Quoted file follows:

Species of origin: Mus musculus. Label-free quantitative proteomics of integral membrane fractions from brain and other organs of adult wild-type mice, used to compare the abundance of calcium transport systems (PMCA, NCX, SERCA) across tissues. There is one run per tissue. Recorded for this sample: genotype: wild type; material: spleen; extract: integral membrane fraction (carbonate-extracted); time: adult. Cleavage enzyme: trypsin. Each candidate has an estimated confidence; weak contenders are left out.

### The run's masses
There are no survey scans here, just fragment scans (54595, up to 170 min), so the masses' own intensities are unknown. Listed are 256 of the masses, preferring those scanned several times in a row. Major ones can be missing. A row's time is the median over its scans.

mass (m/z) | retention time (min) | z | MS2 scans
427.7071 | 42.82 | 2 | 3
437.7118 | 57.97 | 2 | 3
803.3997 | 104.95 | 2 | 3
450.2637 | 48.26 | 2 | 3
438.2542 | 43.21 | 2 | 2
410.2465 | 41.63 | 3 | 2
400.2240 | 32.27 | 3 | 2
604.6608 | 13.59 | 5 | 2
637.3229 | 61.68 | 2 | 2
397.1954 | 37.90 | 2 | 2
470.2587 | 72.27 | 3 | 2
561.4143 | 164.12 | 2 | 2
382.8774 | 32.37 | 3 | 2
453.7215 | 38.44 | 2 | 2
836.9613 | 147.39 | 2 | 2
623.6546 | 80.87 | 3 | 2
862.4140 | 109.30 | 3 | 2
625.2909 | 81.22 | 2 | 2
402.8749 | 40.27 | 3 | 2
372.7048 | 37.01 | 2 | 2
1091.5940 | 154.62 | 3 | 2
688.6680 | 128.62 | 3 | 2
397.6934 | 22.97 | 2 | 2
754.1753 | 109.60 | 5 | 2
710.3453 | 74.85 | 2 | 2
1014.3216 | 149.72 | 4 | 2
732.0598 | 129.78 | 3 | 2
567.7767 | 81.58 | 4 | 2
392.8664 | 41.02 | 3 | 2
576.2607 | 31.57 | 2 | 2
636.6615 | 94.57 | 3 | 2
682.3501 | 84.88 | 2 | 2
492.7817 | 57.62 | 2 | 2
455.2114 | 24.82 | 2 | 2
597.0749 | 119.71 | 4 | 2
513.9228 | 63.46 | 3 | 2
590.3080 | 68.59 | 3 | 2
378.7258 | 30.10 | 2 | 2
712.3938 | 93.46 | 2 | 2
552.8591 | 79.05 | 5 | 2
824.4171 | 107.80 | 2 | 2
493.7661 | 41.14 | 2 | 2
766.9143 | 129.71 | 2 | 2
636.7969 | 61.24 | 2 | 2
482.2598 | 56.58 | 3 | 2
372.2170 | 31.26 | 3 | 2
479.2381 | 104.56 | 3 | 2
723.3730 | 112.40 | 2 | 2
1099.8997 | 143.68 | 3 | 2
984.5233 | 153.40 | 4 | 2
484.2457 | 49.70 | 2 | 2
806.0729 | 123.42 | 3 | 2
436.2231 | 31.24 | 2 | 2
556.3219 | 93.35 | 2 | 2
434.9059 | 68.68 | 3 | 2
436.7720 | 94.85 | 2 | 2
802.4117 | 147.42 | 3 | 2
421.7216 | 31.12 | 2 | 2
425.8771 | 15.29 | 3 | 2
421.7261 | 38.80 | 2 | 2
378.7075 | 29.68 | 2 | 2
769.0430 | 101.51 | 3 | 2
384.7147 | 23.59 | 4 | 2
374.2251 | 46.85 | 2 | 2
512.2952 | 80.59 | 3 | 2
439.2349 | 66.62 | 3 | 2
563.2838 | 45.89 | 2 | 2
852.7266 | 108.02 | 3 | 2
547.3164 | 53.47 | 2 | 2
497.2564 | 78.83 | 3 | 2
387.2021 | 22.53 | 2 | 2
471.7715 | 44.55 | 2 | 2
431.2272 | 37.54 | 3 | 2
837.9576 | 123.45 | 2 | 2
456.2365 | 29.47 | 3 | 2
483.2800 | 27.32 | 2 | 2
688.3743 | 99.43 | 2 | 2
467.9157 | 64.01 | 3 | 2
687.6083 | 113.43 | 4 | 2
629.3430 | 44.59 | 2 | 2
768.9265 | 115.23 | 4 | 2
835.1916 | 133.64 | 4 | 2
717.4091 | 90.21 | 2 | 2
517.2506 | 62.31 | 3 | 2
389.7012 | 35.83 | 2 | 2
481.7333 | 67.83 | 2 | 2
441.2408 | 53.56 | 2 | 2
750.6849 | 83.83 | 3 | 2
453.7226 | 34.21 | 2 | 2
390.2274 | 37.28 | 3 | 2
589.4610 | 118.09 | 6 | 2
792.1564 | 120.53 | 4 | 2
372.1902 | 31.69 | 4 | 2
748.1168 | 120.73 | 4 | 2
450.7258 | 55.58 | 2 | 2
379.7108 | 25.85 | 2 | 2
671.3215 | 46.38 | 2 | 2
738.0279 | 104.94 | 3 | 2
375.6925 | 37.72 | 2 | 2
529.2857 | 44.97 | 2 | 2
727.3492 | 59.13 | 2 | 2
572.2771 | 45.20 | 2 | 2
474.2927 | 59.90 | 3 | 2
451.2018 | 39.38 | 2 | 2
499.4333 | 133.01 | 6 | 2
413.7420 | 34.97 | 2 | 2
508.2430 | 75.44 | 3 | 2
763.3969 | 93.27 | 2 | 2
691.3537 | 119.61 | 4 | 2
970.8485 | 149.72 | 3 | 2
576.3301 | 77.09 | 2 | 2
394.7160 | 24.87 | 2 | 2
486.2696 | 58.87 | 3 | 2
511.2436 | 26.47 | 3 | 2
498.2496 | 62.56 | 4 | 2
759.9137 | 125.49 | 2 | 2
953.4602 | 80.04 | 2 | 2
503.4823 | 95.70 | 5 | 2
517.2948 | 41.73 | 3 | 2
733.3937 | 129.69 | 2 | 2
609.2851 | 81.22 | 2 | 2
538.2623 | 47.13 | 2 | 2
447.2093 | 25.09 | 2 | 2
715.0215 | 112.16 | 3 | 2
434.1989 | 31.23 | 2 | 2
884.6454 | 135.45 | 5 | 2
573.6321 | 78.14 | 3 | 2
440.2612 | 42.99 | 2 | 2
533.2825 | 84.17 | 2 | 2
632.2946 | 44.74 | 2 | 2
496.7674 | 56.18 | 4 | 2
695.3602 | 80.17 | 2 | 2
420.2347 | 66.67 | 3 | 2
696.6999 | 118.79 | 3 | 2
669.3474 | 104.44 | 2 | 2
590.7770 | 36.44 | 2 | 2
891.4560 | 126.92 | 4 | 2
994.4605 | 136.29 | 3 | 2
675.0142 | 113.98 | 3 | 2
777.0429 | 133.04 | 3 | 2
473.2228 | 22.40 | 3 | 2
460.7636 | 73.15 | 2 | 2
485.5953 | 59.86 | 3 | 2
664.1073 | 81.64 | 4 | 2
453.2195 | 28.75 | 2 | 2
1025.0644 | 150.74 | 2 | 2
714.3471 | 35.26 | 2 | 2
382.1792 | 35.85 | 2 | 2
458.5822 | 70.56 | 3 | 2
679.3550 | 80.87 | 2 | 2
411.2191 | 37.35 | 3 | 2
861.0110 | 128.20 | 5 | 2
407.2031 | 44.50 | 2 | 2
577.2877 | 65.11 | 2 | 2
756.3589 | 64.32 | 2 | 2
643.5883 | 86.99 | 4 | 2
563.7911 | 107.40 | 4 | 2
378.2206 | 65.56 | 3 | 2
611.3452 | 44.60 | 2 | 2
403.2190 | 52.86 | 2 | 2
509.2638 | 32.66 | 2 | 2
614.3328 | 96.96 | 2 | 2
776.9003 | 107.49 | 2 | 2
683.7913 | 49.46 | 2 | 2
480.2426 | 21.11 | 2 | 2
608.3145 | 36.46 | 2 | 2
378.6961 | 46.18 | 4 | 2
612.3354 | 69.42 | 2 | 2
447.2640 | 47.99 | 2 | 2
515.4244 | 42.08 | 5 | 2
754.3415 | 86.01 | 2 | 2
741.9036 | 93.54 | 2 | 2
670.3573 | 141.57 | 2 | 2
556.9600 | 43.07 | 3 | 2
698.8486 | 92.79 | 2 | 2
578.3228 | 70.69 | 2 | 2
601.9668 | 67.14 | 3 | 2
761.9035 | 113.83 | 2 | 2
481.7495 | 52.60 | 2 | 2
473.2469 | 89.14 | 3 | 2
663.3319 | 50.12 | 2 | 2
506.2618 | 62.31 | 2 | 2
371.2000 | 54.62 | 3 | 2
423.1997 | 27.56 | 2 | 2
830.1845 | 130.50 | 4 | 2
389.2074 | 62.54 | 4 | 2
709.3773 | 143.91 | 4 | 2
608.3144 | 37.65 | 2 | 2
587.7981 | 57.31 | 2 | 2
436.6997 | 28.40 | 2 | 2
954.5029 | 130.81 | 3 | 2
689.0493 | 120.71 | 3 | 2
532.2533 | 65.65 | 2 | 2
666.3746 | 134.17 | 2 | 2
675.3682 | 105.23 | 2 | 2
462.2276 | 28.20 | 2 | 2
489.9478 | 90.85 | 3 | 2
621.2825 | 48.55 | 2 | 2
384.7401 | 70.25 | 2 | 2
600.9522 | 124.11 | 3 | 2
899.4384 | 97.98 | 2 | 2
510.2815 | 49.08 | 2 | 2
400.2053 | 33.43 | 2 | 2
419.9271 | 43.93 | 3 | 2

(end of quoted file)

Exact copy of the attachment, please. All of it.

Species of origin: Mus musculus. Label-free quantitative proteomics of integral membrane fractions from brain and other organs of adult wild-type mice, used to compare the abundance of calcium transport systems (PMCA, NCX, SERCA) across tissues. There is one run per tissue. Recorded for this sample: genotype: wild type; material: spleen; extract: integral membrane fraction (carbonate-extracted); time: adult. Cleavage enzyme: trypsin. Each candidate has an estimated confidence; weak contenders are left out.

### The run's masses
There are no survey scans here, just fragment scans (54595, up to 170 min), so the masses' own intensities are unknown. Listed are 256 of the masses, preferring those scanned several times in a row. Major ones can be missing. A row's time is the median over its scans.

mass (m/z) | retention time (min) | z | MS2 scans
427.7071 | 42.82 | 2 | 3
437.7118 | 57.97 | 2 | 3
803.3997 | 104.95 | 2 | 3
450.2637 | 48.26 | 2 | 3
438.2542 | 43.21 | 2 | 2
410.2465 | 41.63 | 3 | 2
400.2240 | 32.27 | 3 | 2
604.6608 | 13.59 | 5 | 2
637.3229 | 61.68 | 2 | 2
397.1954 | 37.90 | 2 | 2
470.2587 | 72.27 | 3 | 2
561.4143 | 164.12 | 2 | 2
382.8774 | 32.37 | 3 | 2
453.7215 | 38.44 | 2 | 2
836.9613 | 147.39 | 2 | 2
623.6546 | 80.87 | 3 | 2
862.4140 | 109.30 | 3 | 2
625.2909 | 81.22 | 2 | 2
402.8749 | 40.27 | 3 | 2
372.7048 | 37.01 | 2 | 2
1091.5940 | 154.62 | 3 | 2
688.6680 | 128.62 | 3 | 2
397.6934 | 22.97 | 2 | 2
754.1753 | 109.60 | 5 | 2
710.3453 | 74.85 | 2 | 2
1014.3216 | 149.72 | 4 | 2
732.0598 | 129.78 | 3 | 2
567.7767 | 81.58 | 4 | 2
392.8664 | 41.02 | 3 | 2
576.2607 | 31.57 | 2 | 2
636.6615 | 94.57 | 3 | 2
682.3501 | 84.88 | 2 | 2
492.7817 | 57.62 | 2 | 2
455.2114 | 24.82 | 2 | 2
597.0749 | 119.71 | 4 | 2
513.9228 | 63.46 | 3 | 2
590.3080 | 68.59 | 3 | 2
378.7258 | 30.10 | 2 | 2
712.3938 | 93.46 | 2 | 2
552.8591 | 79.05 | 5 | 2
824.4171 | 107.80 | 2 | 2
493.7661 | 41.14 | 2 | 2
766.9143 | 129.71 | 2 | 2
636.7969 | 61.24 | 2 | 2
482.2598 | 56.58 | 3 | 2
372.2170 | 31.26 | 3 | 2
479.2381 | 104.56 | 3 | 2
723.3730 | 112.40 | 2 | 2
1099.8997 | 143.68 | 3 | 2
984.5233 | 153.40 | 4 | 2
484.2457 | 49.70 | 2 | 2
806.0729 | 123.42 | 3 | 2
436.2231 | 31.24 | 2 | 2
556.3219 | 93.35 | 2 | 2
434.9059 | 68.68 | 3 | 2
436.7720 | 94.85 | 2 | 2
802.4117 | 147.42 | 3 | 2
421.7216 | 31.12 | 2 | 2
425.8771 | 15.29 | 3 | 2
421.7261 | 38.80 | 2 | 2
378.7075 | 29.68 | 2 | 2
769.0430 | 101.51 | 3 | 2
384.7147 | 23.59 | 4 | 2
374.2251 | 46.85 | 2 | 2
512.2952 | 80.59 | 3 | 2
439.2349 | 66.62 | 3 | 2
563.2838 | 45.89 | 2 | 2
852.7266 | 108.02 | 3 | 2
547.3164 | 53.47 | 2 | 2
497.2564 | 78.83 | 3 | 2
387.2021 | 22.53 | 2 | 2
471.7715 | 44.55 | 2 | 2
431.2272 | 37.54 | 3 | 2
837.9576 | 123.45 | 2 | 2
456.2365 | 29.47 | 3 | 2
483.2800 | 27.32 | 2 | 2
688.3743 | 99.43 | 2 | 2
467.9157 | 64.01 | 3 | 2
687.6083 | 113.43 | 4 | 2
629.3430 | 44.59 | 2 | 2
768.9265 | 115.23 | 4 | 2
835.1916 | 133.64 | 4 | 2
717.4091 | 90.21 | 2 | 2
517.2506 | 62.31 | 3 | 2
389.7012 | 35.83 | 2 | 2
481.7333 | 67.83 | 2 | 2
441.2408 | 53.56 | 2 | 2
750.6849 | 83.83 | 3 | 2
453.7226 | 34.21 | 2 | 2
390.2274 | 37.28 | 3 | 2
589.4610 | 118.09 | 6 | 2
792.1564 | 120.53 | 4 | 2
372.1902 | 31.69 | 4 | 2
748.1168 | 120.73 | 4 | 2
450.7258 | 55.58 | 2 | 2
379.7108 | 25.85 | 2 | 2
671.3215 | 46.38 | 2 | 2
738.0279 | 104.94 | 3 | 2
375.6925 | 37.72 | 2 | 2
529.2857 | 44.97 | 2 | 2
727.3492 | 59.13 | 2 | 2
572.2771 | 45.20 | 2 | 2
474.2927 | 59.90 | 3 | 2
451.2018 | 39.38 | 2 | 2
499.4333 | 133.01 | 6 | 2
413.7420 | 34.97 | 2 | 2
508.2430 | 75.44 | 3 | 2
763.3969 | 93.27 | 2 | 2
691.3537 | 119.61 | 4 | 2
970.8485 | 149.72 | 3 | 2
576.3301 | 77.09 | 2 | 2
394.7160 | 24.87 | 2 | 2
486.2696 | 58.87 | 3 | 2
511.2436 | 26.47 | 3 | 2
498.2496 | 62.56 | 4 | 2
759.9137 | 125.49 | 2 | 2
953.4602 | 80.04 | 2 | 2
503.4823 | 95.70 | 5 | 2
517.2948 | 41.73 | 3 | 2
733.3937 | 129.69 | 2 | 2
609.2851 | 81.22 | 2 | 2
538.2623 | 47.13 | 2 | 2
447.2093 | 25.09 | 2 | 2
715.0215 | 112.16 | 3 | 2
434.1989 | 31.23 | 2 | 2
884.6454 | 135.45 | 5 | 2
573.6321 | 78.14 | 3 | 2
440.2612 | 42.99 | 2 | 2
533.2825 | 84.17 | 2 | 2
632.2946 | 44.74 | 2 | 2
496.7674 | 56.18 | 4 | 2
695.3602 | 80.17 | 2 | 2
420.2347 | 66.67 | 3 | 2
696.6999 | 118.79 | 3 | 2
669.3474 | 104.44 | 2 | 2
590.7770 | 36.44 | 2 | 2
891.4560 | 126.92 | 4 | 2
994.4605 | 136.29 | 3 | 2
675.0142 | 113.98 | 3 | 2
777.0429 | 133.04 | 3 | 2
473.2228 | 22.40 | 3 | 2
460.7636 | 73.15 | 2 | 2
485.5953 | 59.86 | 3 | 2
664.1073 | 81.64 | 4 | 2
453.2195 | 28.75 | 2 | 2
1025.0644 | 150.74 | 2 | 2
714.3471 | 35.26 | 2 | 2
382.1792 | 35.85 | 2 | 2
458.5822 | 70.56 | 3 | 2
679.3550 | 80.87 | 2 | 2
411.2191 | 37.35 | 3 | 2
861.0110 | 128.20 | 5 | 2
407.2031 | 44.50 | 2 | 2
577.2877 | 65.11 | 2 | 2
756.3589 | 64.32 | 2 | 2
643.5883 | 86.99 | 4 | 2
563.7911 | 107.40 | 4 | 2
378.2206 | 65.56 | 3 | 2
611.3452 | 44.60 | 2 | 2
403.2190 | 52.86 | 2 | 2
509.2638 | 32.66 | 2 | 2
614.3328 | 96.96 | 2 | 2
776.9003 | 107.49 | 2 | 2
683.7913 | 49.46 | 2 | 2
480.2426 | 21.11 | 2 | 2
608.3145 | 36.46 | 2 | 2
378.6961 | 46.18 | 4 | 2
612.3354 | 69.42 | 2 | 2
447.2640 | 47.99 | 2 | 2
515.4244 | 42.08 | 5 | 2
754.3415 | 86.01 | 2 | 2
741.9036 | 93.54 | 2 | 2
670.3573 | 141.57 | 2 | 2
556.9600 | 43.07 | 3 | 2
698.8486 | 92.79 | 2 | 2
578.3228 | 70.69 | 2 | 2
601.9668 | 67.14 | 3 | 2
761.9035 | 113.83 | 2 | 2
481.7495 | 52.60 | 2 | 2
473.2469 | 89.14 | 3 | 2
663.3319 | 50.12 | 2 | 2
506.2618 | 62.31 | 2 | 2
371.2000 | 54.62 | 3 | 2
423.1997 | 27.56 | 2 | 2
830.1845 | 130.50 | 4 | 2
389.2074 | 62.54 | 4 | 2
709.3773 | 143.91 | 4 | 2
608.3144 | 37.65 | 2 | 2
587.7981 | 57.31 | 2 | 2
436.6997 | 28.40 | 2 | 2
954.5029 | 130.81 | 3 | 2
689.0493 | 120.71 | 3 | 2
532.2533 | 65.65 | 2 | 2
666.3746 | 134.17 | 2 | 2
675.3682 | 105.23 | 2 | 2
462.2276 | 28.20 | 2 | 2
489.9478 | 90.85 | 3 | 2
621.2825 | 48.55 | 2 | 2
384.7401 | 70.25 | 2 | 2
600.9522 | 124.11 | 3 | 2
899.4384 | 97.98 | 2 | 2
510.2815 | 49.08 | 2 | 2
400.2053 | 33.43 | 2 | 2
419.9271 | 43.93 | 3 | 2